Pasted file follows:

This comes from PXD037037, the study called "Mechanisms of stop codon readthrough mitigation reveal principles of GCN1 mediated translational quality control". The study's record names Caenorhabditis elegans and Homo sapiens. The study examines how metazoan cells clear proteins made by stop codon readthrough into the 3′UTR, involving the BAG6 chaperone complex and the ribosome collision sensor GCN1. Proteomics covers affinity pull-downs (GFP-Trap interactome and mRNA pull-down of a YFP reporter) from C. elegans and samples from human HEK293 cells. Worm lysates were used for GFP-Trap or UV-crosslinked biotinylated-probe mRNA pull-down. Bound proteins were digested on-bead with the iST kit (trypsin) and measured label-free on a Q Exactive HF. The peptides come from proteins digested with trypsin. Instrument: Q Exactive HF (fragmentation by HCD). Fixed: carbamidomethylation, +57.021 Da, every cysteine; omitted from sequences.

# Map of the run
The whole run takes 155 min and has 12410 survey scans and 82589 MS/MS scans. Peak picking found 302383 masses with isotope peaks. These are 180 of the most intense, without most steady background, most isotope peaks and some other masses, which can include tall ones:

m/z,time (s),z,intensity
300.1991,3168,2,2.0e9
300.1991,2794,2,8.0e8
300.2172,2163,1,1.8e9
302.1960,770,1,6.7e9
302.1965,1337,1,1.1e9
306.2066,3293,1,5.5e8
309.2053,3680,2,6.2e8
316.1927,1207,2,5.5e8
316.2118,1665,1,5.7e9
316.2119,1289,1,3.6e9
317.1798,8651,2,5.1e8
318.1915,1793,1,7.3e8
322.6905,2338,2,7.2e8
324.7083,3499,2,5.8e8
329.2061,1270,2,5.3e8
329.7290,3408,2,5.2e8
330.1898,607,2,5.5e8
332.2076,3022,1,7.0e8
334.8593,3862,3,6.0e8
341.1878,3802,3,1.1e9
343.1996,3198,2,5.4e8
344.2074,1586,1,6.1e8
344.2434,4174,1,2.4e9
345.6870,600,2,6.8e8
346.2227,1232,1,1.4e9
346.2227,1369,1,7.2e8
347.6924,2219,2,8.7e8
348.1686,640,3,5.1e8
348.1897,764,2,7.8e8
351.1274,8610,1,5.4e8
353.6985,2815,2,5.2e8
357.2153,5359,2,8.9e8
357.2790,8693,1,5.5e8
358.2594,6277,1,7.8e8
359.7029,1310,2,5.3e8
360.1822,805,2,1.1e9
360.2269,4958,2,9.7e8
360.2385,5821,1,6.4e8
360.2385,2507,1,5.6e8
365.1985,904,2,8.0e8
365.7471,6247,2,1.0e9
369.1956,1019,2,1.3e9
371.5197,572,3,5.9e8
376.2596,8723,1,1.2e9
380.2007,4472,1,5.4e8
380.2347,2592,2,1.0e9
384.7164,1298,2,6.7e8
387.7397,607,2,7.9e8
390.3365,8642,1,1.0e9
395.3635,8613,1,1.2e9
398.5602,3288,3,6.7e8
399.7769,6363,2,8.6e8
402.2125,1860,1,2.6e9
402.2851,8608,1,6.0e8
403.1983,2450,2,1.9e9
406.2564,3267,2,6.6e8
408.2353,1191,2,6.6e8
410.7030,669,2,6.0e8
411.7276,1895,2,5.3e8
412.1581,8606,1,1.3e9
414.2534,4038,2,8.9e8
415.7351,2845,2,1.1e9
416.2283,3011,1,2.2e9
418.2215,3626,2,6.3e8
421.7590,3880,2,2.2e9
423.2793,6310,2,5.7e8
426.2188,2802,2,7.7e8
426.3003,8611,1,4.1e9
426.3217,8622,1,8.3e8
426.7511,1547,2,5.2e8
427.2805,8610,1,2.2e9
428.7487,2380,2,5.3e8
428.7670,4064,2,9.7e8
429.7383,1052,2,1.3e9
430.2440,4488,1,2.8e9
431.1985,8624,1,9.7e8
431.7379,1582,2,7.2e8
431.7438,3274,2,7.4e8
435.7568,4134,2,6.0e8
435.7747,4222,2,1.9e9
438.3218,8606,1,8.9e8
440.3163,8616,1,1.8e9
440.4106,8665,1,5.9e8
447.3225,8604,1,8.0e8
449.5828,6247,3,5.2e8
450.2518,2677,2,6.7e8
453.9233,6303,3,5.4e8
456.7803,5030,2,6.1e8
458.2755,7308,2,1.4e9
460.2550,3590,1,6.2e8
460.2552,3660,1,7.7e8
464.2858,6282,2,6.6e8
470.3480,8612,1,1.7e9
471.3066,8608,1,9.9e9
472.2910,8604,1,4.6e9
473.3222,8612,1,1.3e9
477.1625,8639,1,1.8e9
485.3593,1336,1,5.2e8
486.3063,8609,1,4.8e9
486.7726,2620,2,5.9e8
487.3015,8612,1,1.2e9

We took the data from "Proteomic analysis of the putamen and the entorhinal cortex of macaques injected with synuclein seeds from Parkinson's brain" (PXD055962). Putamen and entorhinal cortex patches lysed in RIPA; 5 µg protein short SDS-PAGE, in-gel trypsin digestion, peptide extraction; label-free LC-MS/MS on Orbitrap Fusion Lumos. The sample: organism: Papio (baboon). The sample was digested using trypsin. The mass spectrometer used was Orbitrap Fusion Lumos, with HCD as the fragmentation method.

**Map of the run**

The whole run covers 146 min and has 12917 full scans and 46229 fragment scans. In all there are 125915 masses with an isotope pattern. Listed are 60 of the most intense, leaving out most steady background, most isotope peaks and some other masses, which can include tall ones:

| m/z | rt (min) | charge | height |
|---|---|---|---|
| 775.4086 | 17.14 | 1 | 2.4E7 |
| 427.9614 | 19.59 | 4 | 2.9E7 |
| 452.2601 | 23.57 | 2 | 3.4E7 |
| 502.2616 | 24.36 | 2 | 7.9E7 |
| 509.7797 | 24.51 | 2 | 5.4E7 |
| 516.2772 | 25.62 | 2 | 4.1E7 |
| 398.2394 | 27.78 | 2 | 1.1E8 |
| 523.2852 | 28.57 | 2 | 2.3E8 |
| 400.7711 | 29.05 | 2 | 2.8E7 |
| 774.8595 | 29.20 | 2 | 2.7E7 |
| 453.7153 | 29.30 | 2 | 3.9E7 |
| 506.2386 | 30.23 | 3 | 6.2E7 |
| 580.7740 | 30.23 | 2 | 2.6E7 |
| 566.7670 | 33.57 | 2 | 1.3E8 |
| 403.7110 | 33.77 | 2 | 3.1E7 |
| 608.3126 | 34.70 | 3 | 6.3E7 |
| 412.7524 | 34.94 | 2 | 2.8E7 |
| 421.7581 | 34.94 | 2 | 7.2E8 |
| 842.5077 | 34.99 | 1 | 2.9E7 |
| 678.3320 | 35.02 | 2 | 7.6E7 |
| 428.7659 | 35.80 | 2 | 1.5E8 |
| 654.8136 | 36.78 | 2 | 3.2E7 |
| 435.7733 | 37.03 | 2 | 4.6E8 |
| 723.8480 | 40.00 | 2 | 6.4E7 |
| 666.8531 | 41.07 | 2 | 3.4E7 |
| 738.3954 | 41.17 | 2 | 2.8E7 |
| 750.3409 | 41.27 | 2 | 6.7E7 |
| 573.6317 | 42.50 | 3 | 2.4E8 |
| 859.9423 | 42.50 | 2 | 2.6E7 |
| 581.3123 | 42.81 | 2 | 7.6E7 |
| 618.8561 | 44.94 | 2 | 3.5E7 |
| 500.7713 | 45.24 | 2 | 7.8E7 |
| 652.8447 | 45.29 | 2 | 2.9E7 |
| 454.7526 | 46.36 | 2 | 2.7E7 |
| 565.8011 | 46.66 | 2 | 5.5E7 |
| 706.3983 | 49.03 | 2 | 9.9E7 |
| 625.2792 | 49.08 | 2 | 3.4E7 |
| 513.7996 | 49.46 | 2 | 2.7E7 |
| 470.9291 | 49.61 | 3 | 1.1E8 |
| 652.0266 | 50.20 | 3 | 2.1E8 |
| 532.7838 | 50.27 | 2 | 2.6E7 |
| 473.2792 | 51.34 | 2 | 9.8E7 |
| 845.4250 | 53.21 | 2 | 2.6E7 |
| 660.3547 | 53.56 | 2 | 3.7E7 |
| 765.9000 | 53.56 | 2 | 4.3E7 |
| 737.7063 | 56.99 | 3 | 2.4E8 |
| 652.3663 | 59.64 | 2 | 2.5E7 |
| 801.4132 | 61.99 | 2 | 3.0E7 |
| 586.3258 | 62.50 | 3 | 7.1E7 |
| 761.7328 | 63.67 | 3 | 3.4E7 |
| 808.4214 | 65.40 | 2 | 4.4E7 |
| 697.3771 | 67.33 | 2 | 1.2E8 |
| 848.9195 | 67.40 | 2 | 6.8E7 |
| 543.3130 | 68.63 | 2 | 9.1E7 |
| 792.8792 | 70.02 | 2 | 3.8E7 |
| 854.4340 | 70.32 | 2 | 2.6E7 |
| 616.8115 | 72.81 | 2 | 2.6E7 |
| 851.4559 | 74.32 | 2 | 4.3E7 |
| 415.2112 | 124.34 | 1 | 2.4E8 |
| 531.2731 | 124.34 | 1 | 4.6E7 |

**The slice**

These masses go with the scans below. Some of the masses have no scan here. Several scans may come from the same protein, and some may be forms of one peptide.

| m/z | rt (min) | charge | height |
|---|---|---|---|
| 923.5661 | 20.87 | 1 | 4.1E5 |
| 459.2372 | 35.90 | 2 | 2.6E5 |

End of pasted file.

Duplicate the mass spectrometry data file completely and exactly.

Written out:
This comes from PXD037037, the study called "Mechanisms of stop codon readthrough mitigation reveal principles of GCN1 mediated translational quality control". The study's record names Caenorhabditis elegans and Homo sapiens. The study examines how metazoan cells clear proteins made by stop codon readthrough into the 3′UTR, involving the BAG6 chaperone complex and the ribosome collision sensor GCN1. Proteomics covers affinity pull-downs (GFP-Trap interactome and mRNA pull-down of a YFP reporter) from C. elegans and samples from human HEK293 cells. Worm lysates were used for GFP-Trap or UV-crosslinked biotinylated-probe mRNA pull-down. Bound proteins were digested on-bead with the iST kit (trypsin) and measured label-free on a Q Exactive HF. The peptides come from proteins digested with trypsin. Instrument: Q Exactive HF (fragmentation by HCD). Fixed: carbamidomethylation, +57.021 Da, every cysteine; omitted from sequences.

# Map of the run
The whole run takes 155 min and has 12410 survey scans and 82589 MS/MS scans. Peak picking found 302383 masses with isotope peaks. These are 180 of the most intense, without most steady background, most isotope peaks and some other masses, which can include tall ones:

m/z,time (s),z,intensity
300.1991,3168,2,2.0e9
300.1991,2794,2,8.0e8
300.2172,2163,1,1.8e9
302.1960,770,1,6.7e9
302.1965,1337,1,1.1e9
306.2066,3293,1,5.5e8
309.2053,3680,2,6.2e8
316.1927,1207,2,5.5e8
316.2118,1665,1,5.7e9
316.2119,1289,1,3.6e9
317.1798,8651,2,5.1e8
318.1915,1793,1,7.3e8
322.6905,2338,2,7.2e8
324.7083,3499,2,5.8e8
329.2061,1270,2,5.3e8
329.7290,3408,2,5.2e8
330.1898,607,2,5.5e8
332.2076,3022,1,7.0e8
334.8593,3862,3,6.0e8
341.1878,3802,3,1.1e9
343.1996,3198,2,5.4e8
344.2074,1586,1,6.1e8
344.2434,4174,1,2.4e9
345.6870,600,2,6.8e8
346.2227,1232,1,1.4e9
346.2227,1369,1,7.2e8
347.6924,2219,2,8.7e8
348.1686,640,3,5.1e8
348.1897,764,2,7.8e8
351.1274,8610,1,5.4e8
353.6985,2815,2,5.2e8
357.2153,5359,2,8.9e8
357.2790,8693,1,5.5e8
358.2594,6277,1,7.8e8
359.7029,1310,2,5.3e8
360.1822,805,2,1.1e9
360.2269,4958,2,9.7e8
360.2385,5821,1,6.4e8
360.2385,2507,1,5.6e8
365.1985,904,2,8.0e8
365.7471,6247,2,1.0e9
369.1956,1019,2,1.3e9
371.5197,572,3,5.9e8
376.2596,8723,1,1.2e9
380.2007,4472,1,5.4e8
380.2347,2592,2,1.0e9
384.7164,1298,2,6.7e8
387.7397,607,2,7.9e8
390.3365,8642,1,1.0e9
395.3635,8613,1,1.2e9
398.5602,3288,3,6.7e8
399.7769,6363,2,8.6e8
402.2125,1860,1,2.6e9
402.2851,8608,1,6.0e8
403.1983,2450,2,1.9e9
406.2564,3267,2,6.6e8
408.2353,1191,2,6.6e8
410.7030,669,2,6.0e8
411.7276,1895,2,5.3e8
412.1581,8606,1,1.3e9
414.2534,4038,2,8.9e8
415.7351,2845,2,1.1e9
416.2283,3011,1,2.2e9
418.2215,3626,2,6.3e8
421.7590,3880,2,2.2e9
423.2793,6310,2,5.7e8
426.2188,2802,2,7.7e8
426.3003,8611,1,4.1e9
426.3217,8622,1,8.3e8
426.7511,1547,2,5.2e8
427.2805,8610,1,2.2e9
428.7487,2380,2,5.3e8
428.7670,4064,2,9.7e8
429.7383,1052,2,1.3e9
430.2440,4488,1,2.8e9
431.1985,8624,1,9.7e8
431.7379,1582,2,7.2e8
431.7438,3274,2,7.4e8
435.7568,4134,2,6.0e8
435.7747,4222,2,1.9e9
438.3218,8606,1,8.9e8
440.3163,8616,1,1.8e9
440.4106,8665,1,5.9e8
447.3225,8604,1,8.0e8
449.5828,6247,3,5.2e8
450.2518,2677,2,6.7e8
453.9233,6303,3,5.4e8
456.7803,5030,2,6.1e8
458.2755,7308,2,1.4e9
460.2550,3590,1,6.2e8
460.2552,3660,1,7.7e8
464.2858,6282,2,6.6e8
470.3480,8612,1,1.7e9
471.3066,8608,1,9.9e9
472.2910,8604,1,4.6e9
473.3222,8612,1,1.3e9
477.1625,8639,1,1.8e9
485.3593,1336,1,5.2e8
486.3063,8609,1,4.8e9
486.7726,2620,2,5.9e8
487.3015,8612,1,1.2e9

We took the data from "Proteomic analysis of the putamen and the entorhinal cortex of macaques injected with synuclein seeds from Parkinson's brain" (PXD055962). Putamen and entorhinal cortex patches lysed in RIPA; 5 µg protein short SDS-PAGE, in-gel trypsin digestion, peptide extraction; label-free LC-MS/MS on Orbitrap Fusion Lumos. The sample: organism: Papio (baboon). The sample was digested using trypsin. The mass spectrometer used was Orbitrap Fusion Lumos, with HCD as the fragmentation method.

**Map of the run**

The whole run covers 146 min and has 12917 full scans and 46229 fragment scans. In all there are 125915 masses with an isotope pattern. Listed are 60 of the most intense, leaving out most steady background, most isotope peaks and some other masses, which can include tall ones:

| m/z | rt (min) | charge | height |
|---|---|---|---|
| 775.4086 | 17.14 | 1 | 2.4E7 |
| 427.9614 | 19.59 | 4 | 2.9E7 |
| 452.2601 | 23.57 | 2 | 3.4E7 |
| 502.2616 | 24.36 | 2 | 7.9E7 |
| 509.7797 | 24.51 | 2 | 5.4E7 |
| 516.2772 | 25.62 | 2 | 4.1E7 |
| 398.2394 | 27.78 | 2 | 1.1E8 |
| 523.2852 | 28.57 | 2 | 2.3E8 |
| 400.7711 | 29.05 | 2 | 2.8E7 |
| 774.8595 | 29.20 | 2 | 2.7E7 |
| 453.7153 | 29.30 | 2 | 3.9E7 |
| 506.2386 | 30.23 | 3 | 6.2E7 |
| 580.7740 | 30.23 | 2 | 2.6E7 |
| 566.7670 | 33.57 | 2 | 1.3E8 |
| 403.7110 | 33.77 | 2 | 3.1E7 |
| 608.3126 | 34.70 | 3 | 6.3E7 |
| 412.7524 | 34.94 | 2 | 2.8E7 |
| 421.7581 | 34.94 | 2 | 7.2E8 |
| 842.5077 | 34.99 | 1 | 2.9E7 |
| 678.3320 | 35.02 | 2 | 7.6E7 |
| 428.7659 | 35.80 | 2 | 1.5E8 |
| 654.8136 | 36.78 | 2 | 3.2E7 |
| 435.7733 | 37.03 | 2 | 4.6E8 |
| 723.8480 | 40.00 | 2 | 6.4E7 |
| 666.8531 | 41.07 | 2 | 3.4E7 |
| 738.3954 | 41.17 | 2 | 2.8E7 |
| 750.3409 | 41.27 | 2 | 6.7E7 |
| 573.6317 | 42.50 | 3 | 2.4E8 |
| 859.9423 | 42.50 | 2 | 2.6E7 |
| 581.3123 | 42.81 | 2 | 7.6E7 |
| 618.8561 | 44.94 | 2 | 3.5E7 |
| 500.7713 | 45.24 | 2 | 7.8E7 |
| 652.8447 | 45.29 | 2 | 2.9E7 |
| 454.7526 | 46.36 | 2 | 2.7E7 |
| 565.8011 | 46.66 | 2 | 5.5E7 |
| 706.3983 | 49.03 | 2 | 9.9E7 |
| 625.2792 | 49.08 | 2 | 3.4E7 |
| 513.7996 | 49.46 | 2 | 2.7E7 |
| 470.9291 | 49.61 | 3 | 1.1E8 |
| 652.0266 | 50.20 | 3 | 2.1E8 |
| 532.7838 | 50.27 | 2 | 2.6E7 |
| 473.2792 | 51.34 | 2 | 9.8E7 |
| 845.4250 | 53.21 | 2 | 2.6E7 |
| 660.3547 | 53.56 | 2 | 3.7E7 |
| 765.9000 | 53.56 | 2 | 4.3E7 |
| 737.7063 | 56.99 | 3 | 2.4E8 |
| 652.3663 | 59.64 | 2 | 2.5E7 |
| 801.4132 | 61.99 | 2 | 3.0E7 |
| 586.3258 | 62.50 | 3 | 7.1E7 |
| 761.7328 | 63.67 | 3 | 3.4E7 |
| 808.4214 | 65.40 | 2 | 4.4E7 |
| 697.3771 | 67.33 | 2 | 1.2E8 |
| 848.9195 | 67.40 | 2 | 6.8E7 |
| 543.3130 | 68.63 | 2 | 9.1E7 |
| 792.8792 | 70.02 | 2 | 3.8E7 |
| 854.4340 | 70.32 | 2 | 2.6E7 |
| 616.8115 | 72.81 | 2 | 2.6E7 |
| 851.4559 | 74.32 | 2 | 4.3E7 |
| 415.2112 | 124.34 | 1 | 2.4E8 |
| 531.2731 | 124.34 | 1 | 4.6E7 |

**The slice**

These masses go with the scans below. Some of the masses have no scan here. Several scans may come from the same protein, and some may be forms of one peptide.

| m/z | rt (min) | charge | height |
|---|---|---|---|
| 923.5661 | 20.87 | 1 | 4.1E5 |
| 459.2372 | 35.90 | 2 | 2.6E5 |